by Rick Remender (Writer), Daniel Acuña (Artist/Colorist)

The Story: The members of the Unity squad are trying in their own way to solve the problems posed by the Apocalypse Twins. Meanwhile, the twins are themselves plotting for the fulfilment of their plan.

The Review: Even though I rather like the creative team, the themes and most of the characters featured in this series, something didn’t seem to click for me with Uncanny Avengers. This lead to me being rather harsh (though fair) in my review of the previous issue of this series, which seemed to represent many of the problems I had with the series to begin with, putting them to the forefront in a way that lead to an unsatisfying read for me. I, however, believe in the fact that not all issues in a series can be great, that missteps can be made. Was the previous issue simply a fluke or would this issue provide another assessment of a lot of the problem I had with the series so far?

In a lot of ways, this issue corrects a lot of what annoyed me a bit with this series as it tweaks some elements and move at a faster rate with its many plot points and characters. It’s not a complete reversal in terms of quality, with some of the problems I have still being present, yet it is definitely a step in the right direction, with all things considered.

One of the aspects that is better shown here is the action. With the previous issue being somewhat lacking in that department, this one delivers the good as characters like Wasp, Havok, Captain America and Thor get a chance to shine. Remender is great at showing how some of their powers and training make those characters worthy of the title of super hero, with each of their skill being put on the page, like Wasp with her inventive use of her shrinking powers, Havok and his fighting techniques combined with his powers and Captain America and his shield-throwing. Cutting a bit on the dialogue and argumentation during those scenes, Remender is able to provide more focus on the characters and their action, either through narration or simply with what they are fighting.

The added focus on some of the characters is much better here as well, as not only are the pieces moving a bit faster, but most of those scenes do seems to accomplish something in the process. The use of narration in some scenes like the Thor one not only bring gravitas to what is happening, but also push the book forward while it serves as a reminder of previous eras, like Claremont’s X-Men or Busiek’s Avengers. Not all of them use it, though, which is a smart choice, as Remender’s use of them is short and to the point, with the writer never relying too much on them in order to magnify details or enhance some scenes. Some of the scenes between characters are especially strong, like the one with Wolverine and Daken, or the one with Wanda and Simon. It’s a bit unfortunate that those scenes are exceptionally strong only if you know the characters history, yet they are handled in a way that makes their point clear all the same.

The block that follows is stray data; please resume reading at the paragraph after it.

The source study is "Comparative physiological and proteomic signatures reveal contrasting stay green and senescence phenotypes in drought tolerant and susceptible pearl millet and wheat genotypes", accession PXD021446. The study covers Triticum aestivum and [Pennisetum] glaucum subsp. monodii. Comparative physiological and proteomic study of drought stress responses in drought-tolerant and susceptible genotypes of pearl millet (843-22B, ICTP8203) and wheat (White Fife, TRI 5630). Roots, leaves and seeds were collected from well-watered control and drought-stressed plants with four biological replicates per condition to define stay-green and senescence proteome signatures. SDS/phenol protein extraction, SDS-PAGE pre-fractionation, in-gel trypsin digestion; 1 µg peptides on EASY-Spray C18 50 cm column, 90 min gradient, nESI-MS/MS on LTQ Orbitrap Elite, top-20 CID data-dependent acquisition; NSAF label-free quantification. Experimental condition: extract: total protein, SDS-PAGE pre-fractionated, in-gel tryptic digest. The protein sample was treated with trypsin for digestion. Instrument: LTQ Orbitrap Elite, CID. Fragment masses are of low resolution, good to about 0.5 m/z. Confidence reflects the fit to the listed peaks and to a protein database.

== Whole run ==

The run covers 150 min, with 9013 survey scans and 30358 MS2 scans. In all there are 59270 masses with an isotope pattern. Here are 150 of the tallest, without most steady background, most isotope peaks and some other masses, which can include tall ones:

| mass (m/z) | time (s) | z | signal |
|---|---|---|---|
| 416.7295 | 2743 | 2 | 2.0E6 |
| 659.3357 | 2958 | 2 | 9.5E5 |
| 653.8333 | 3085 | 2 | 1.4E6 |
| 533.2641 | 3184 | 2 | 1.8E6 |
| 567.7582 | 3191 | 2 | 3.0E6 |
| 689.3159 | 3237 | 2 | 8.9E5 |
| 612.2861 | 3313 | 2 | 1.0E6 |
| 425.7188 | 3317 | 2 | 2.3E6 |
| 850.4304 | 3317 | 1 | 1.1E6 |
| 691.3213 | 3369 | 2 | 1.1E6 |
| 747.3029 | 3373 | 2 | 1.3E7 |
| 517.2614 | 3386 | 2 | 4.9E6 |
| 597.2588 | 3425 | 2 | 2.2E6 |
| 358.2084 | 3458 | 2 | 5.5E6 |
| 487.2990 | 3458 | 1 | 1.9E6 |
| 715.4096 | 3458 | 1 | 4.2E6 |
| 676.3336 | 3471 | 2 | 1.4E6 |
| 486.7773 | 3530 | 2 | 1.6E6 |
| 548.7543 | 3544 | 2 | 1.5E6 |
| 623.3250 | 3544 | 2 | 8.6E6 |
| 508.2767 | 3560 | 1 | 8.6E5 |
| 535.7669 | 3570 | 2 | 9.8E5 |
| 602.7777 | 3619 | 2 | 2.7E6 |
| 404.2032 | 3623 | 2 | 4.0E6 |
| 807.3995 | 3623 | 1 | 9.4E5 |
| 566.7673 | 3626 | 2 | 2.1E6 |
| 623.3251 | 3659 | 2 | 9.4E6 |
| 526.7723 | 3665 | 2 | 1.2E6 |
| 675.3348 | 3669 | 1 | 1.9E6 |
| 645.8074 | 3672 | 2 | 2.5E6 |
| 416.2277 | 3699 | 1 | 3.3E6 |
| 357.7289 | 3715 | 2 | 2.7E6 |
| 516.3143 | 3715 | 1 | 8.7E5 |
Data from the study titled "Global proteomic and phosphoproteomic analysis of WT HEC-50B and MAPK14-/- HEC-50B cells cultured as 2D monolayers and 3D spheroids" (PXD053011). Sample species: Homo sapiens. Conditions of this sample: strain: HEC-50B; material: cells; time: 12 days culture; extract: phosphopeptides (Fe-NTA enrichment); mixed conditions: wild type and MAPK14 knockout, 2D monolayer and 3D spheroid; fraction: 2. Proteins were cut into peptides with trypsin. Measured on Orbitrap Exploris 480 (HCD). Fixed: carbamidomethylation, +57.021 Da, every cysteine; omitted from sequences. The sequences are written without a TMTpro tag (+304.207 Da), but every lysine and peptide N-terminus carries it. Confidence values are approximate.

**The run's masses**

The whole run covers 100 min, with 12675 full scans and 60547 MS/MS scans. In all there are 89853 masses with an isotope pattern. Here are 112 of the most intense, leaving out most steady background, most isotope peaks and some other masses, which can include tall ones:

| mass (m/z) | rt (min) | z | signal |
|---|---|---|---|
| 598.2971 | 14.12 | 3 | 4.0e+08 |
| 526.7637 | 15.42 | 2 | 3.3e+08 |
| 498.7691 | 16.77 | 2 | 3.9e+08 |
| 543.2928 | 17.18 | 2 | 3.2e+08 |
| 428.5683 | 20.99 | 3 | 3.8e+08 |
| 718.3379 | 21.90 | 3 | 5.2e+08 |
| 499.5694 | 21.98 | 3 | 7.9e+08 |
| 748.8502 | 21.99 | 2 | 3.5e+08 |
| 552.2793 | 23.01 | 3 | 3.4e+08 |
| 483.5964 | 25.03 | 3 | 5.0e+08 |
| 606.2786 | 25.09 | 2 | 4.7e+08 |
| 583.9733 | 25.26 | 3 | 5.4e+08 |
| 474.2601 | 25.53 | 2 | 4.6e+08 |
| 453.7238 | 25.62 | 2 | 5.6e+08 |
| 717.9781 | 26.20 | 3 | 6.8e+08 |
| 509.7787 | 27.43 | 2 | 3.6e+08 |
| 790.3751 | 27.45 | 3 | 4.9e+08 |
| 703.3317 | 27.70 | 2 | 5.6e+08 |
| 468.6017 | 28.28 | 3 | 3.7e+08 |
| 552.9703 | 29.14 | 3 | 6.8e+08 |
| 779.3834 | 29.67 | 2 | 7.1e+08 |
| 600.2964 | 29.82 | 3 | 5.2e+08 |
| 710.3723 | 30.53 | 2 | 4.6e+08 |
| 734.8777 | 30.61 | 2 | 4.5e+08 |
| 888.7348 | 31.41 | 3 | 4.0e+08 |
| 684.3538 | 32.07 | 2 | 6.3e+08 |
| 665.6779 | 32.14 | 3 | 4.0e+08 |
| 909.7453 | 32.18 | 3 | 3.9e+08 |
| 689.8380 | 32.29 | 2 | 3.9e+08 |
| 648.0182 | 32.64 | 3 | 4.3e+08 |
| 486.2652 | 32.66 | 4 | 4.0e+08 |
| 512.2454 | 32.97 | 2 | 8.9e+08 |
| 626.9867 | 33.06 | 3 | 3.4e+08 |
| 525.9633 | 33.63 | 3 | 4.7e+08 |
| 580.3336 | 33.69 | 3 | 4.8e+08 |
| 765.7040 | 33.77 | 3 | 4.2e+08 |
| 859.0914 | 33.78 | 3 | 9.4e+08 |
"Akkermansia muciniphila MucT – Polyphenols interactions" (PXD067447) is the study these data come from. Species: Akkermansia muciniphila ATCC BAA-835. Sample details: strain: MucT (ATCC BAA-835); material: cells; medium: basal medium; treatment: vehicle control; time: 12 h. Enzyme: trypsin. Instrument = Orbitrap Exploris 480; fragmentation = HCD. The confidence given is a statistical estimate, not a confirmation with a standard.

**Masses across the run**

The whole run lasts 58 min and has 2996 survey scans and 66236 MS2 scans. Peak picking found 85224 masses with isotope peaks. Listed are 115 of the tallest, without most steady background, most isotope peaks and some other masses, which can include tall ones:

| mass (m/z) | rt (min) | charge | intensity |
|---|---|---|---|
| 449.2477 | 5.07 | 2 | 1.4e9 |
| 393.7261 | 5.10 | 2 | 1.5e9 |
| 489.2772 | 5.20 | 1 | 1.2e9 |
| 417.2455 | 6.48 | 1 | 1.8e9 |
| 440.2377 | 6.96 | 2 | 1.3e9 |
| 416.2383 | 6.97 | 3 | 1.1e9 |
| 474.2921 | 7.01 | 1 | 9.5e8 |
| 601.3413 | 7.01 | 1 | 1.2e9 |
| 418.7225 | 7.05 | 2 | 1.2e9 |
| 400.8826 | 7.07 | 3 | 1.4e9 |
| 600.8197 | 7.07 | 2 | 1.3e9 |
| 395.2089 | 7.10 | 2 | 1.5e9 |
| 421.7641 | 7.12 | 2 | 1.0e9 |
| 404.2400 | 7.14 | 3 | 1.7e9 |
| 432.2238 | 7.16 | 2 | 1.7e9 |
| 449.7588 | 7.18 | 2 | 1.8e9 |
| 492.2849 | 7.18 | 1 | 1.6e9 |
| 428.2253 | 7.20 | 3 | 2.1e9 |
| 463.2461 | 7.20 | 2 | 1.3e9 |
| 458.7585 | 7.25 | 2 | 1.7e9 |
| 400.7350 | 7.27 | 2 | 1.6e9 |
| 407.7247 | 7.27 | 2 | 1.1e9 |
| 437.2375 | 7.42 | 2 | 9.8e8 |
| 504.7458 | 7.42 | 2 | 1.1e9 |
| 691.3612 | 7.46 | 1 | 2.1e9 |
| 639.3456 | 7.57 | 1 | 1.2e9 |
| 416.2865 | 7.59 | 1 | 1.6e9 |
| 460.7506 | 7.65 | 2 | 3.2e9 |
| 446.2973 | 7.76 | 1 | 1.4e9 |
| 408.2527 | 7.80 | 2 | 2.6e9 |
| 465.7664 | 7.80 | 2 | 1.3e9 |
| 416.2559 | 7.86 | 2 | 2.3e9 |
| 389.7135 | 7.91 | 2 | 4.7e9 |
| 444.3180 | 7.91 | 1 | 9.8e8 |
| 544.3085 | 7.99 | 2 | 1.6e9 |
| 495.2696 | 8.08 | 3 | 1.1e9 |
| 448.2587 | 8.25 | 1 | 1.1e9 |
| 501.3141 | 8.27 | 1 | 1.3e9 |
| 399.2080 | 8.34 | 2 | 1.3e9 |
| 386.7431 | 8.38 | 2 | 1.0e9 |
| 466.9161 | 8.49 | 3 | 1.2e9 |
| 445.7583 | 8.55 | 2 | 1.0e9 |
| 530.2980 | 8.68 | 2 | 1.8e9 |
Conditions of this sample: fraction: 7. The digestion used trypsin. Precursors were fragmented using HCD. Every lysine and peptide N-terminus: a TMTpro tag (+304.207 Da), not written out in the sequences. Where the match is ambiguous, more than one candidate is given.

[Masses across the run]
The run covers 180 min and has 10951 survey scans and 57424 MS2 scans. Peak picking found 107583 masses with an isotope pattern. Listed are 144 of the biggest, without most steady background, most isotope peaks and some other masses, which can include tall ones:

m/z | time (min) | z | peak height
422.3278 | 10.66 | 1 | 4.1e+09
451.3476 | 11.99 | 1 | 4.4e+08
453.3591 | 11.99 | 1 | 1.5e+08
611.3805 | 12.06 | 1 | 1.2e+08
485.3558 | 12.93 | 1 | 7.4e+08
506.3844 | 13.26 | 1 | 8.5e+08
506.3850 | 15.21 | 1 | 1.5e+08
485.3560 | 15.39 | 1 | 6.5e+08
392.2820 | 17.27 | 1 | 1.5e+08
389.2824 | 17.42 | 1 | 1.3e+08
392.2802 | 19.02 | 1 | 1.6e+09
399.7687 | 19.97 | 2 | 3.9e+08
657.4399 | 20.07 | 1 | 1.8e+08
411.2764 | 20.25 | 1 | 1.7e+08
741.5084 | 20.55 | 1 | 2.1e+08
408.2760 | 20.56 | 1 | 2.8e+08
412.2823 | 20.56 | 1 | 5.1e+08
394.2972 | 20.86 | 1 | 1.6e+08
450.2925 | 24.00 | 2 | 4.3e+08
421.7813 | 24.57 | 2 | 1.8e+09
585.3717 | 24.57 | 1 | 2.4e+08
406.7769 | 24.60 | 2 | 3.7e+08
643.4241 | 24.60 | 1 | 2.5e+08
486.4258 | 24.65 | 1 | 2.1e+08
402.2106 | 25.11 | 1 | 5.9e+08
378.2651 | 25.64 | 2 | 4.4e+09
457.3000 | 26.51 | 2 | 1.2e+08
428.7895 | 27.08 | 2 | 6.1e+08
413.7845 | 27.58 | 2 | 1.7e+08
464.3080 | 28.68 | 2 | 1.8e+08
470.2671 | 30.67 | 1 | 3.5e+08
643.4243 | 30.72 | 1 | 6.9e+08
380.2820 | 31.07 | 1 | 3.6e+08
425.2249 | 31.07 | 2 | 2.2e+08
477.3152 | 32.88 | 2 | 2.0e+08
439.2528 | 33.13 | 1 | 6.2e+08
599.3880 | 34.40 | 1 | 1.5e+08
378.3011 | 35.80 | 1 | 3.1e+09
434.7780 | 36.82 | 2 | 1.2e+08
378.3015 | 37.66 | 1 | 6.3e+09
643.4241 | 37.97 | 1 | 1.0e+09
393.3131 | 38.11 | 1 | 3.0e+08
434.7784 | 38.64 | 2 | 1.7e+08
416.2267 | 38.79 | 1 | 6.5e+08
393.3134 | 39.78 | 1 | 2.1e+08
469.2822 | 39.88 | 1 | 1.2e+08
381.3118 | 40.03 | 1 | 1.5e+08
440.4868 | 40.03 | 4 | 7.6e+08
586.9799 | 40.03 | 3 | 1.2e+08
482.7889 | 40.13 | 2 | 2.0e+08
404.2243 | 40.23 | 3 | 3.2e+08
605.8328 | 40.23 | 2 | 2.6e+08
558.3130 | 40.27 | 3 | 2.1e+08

Where it falters a bit, though, is the fact that it still doesn’t seem to get to the point even now. Part of the problem comes from the fact that the characters are divided, resulting in a lot of jumping around to put the focus on each characters. It does help to diversify the locales and it does give a lot of different plot threads for the readers to get into, yet it also make the progress of several scenes somewhat limited in the prospect. People move from point A to point B, yet some characters end up getting a whole lot more panel time than others. Those looking for more Thor scenes along with some featuring Rogue and Sunfire shall be a bit disappointed, to say the least.

What’s the very opposite of disappointing is the return of Daniel Acuña on art as he is back in full form for this issue. His action, his panel flow and the way he seems at ease with weirder and more cosmic designs is uncanny, as he is able to combine everything without creating any sense of chaos in the tapestry of this issue. His style is on full display here, as he is able to bring the grand super heroics with a touch of science-fiction to the book, bringing a nice aesthetics that render some of the moment even bigger than they are supposed to be. The characters, all the while, have a good diversity of expression with both their facial features and their body language, which makes the character work of this issue works doubly well in some case, like in the Wolverine and Daken scene. His style may be a bit rough in terms of finer details at time, but he is really in the upper-tiers of his game in this issue when it comes to the artistic direction.

This can also be attributed to his color work, which is frankly superb. Some of the scenes, in terms of colorization, are extremely evocative, like the Thor scene with the brighter and more diverse colorization that shows the alien world he’s on, or the very dark and twisted torture scene between Wolverine and Daken. He is able to bring dark, optimistic, cosmic and simply super heroic in one package with his colorization, with a vast plethora of light effects and contrasts that he is able to emulate and work with. After this title, I really hope they put Acuña on another high-tier title if he is able to continue displaying the same amount of quality in all of his works.

The Conclusion: Bringing in some development, neat action and some meaningful character interactions, Remender is upping his game on this title as this issue provide some interesting and exciting prospects for its future. With the return of Acuña, it also provides some especially strong art and colorization which really enhance the whole thing to another level. When all is said and done, this is a vast improvement over the latest issue.

Grade: B+

-Hugo Robberts Larivière

Grade

Conclusion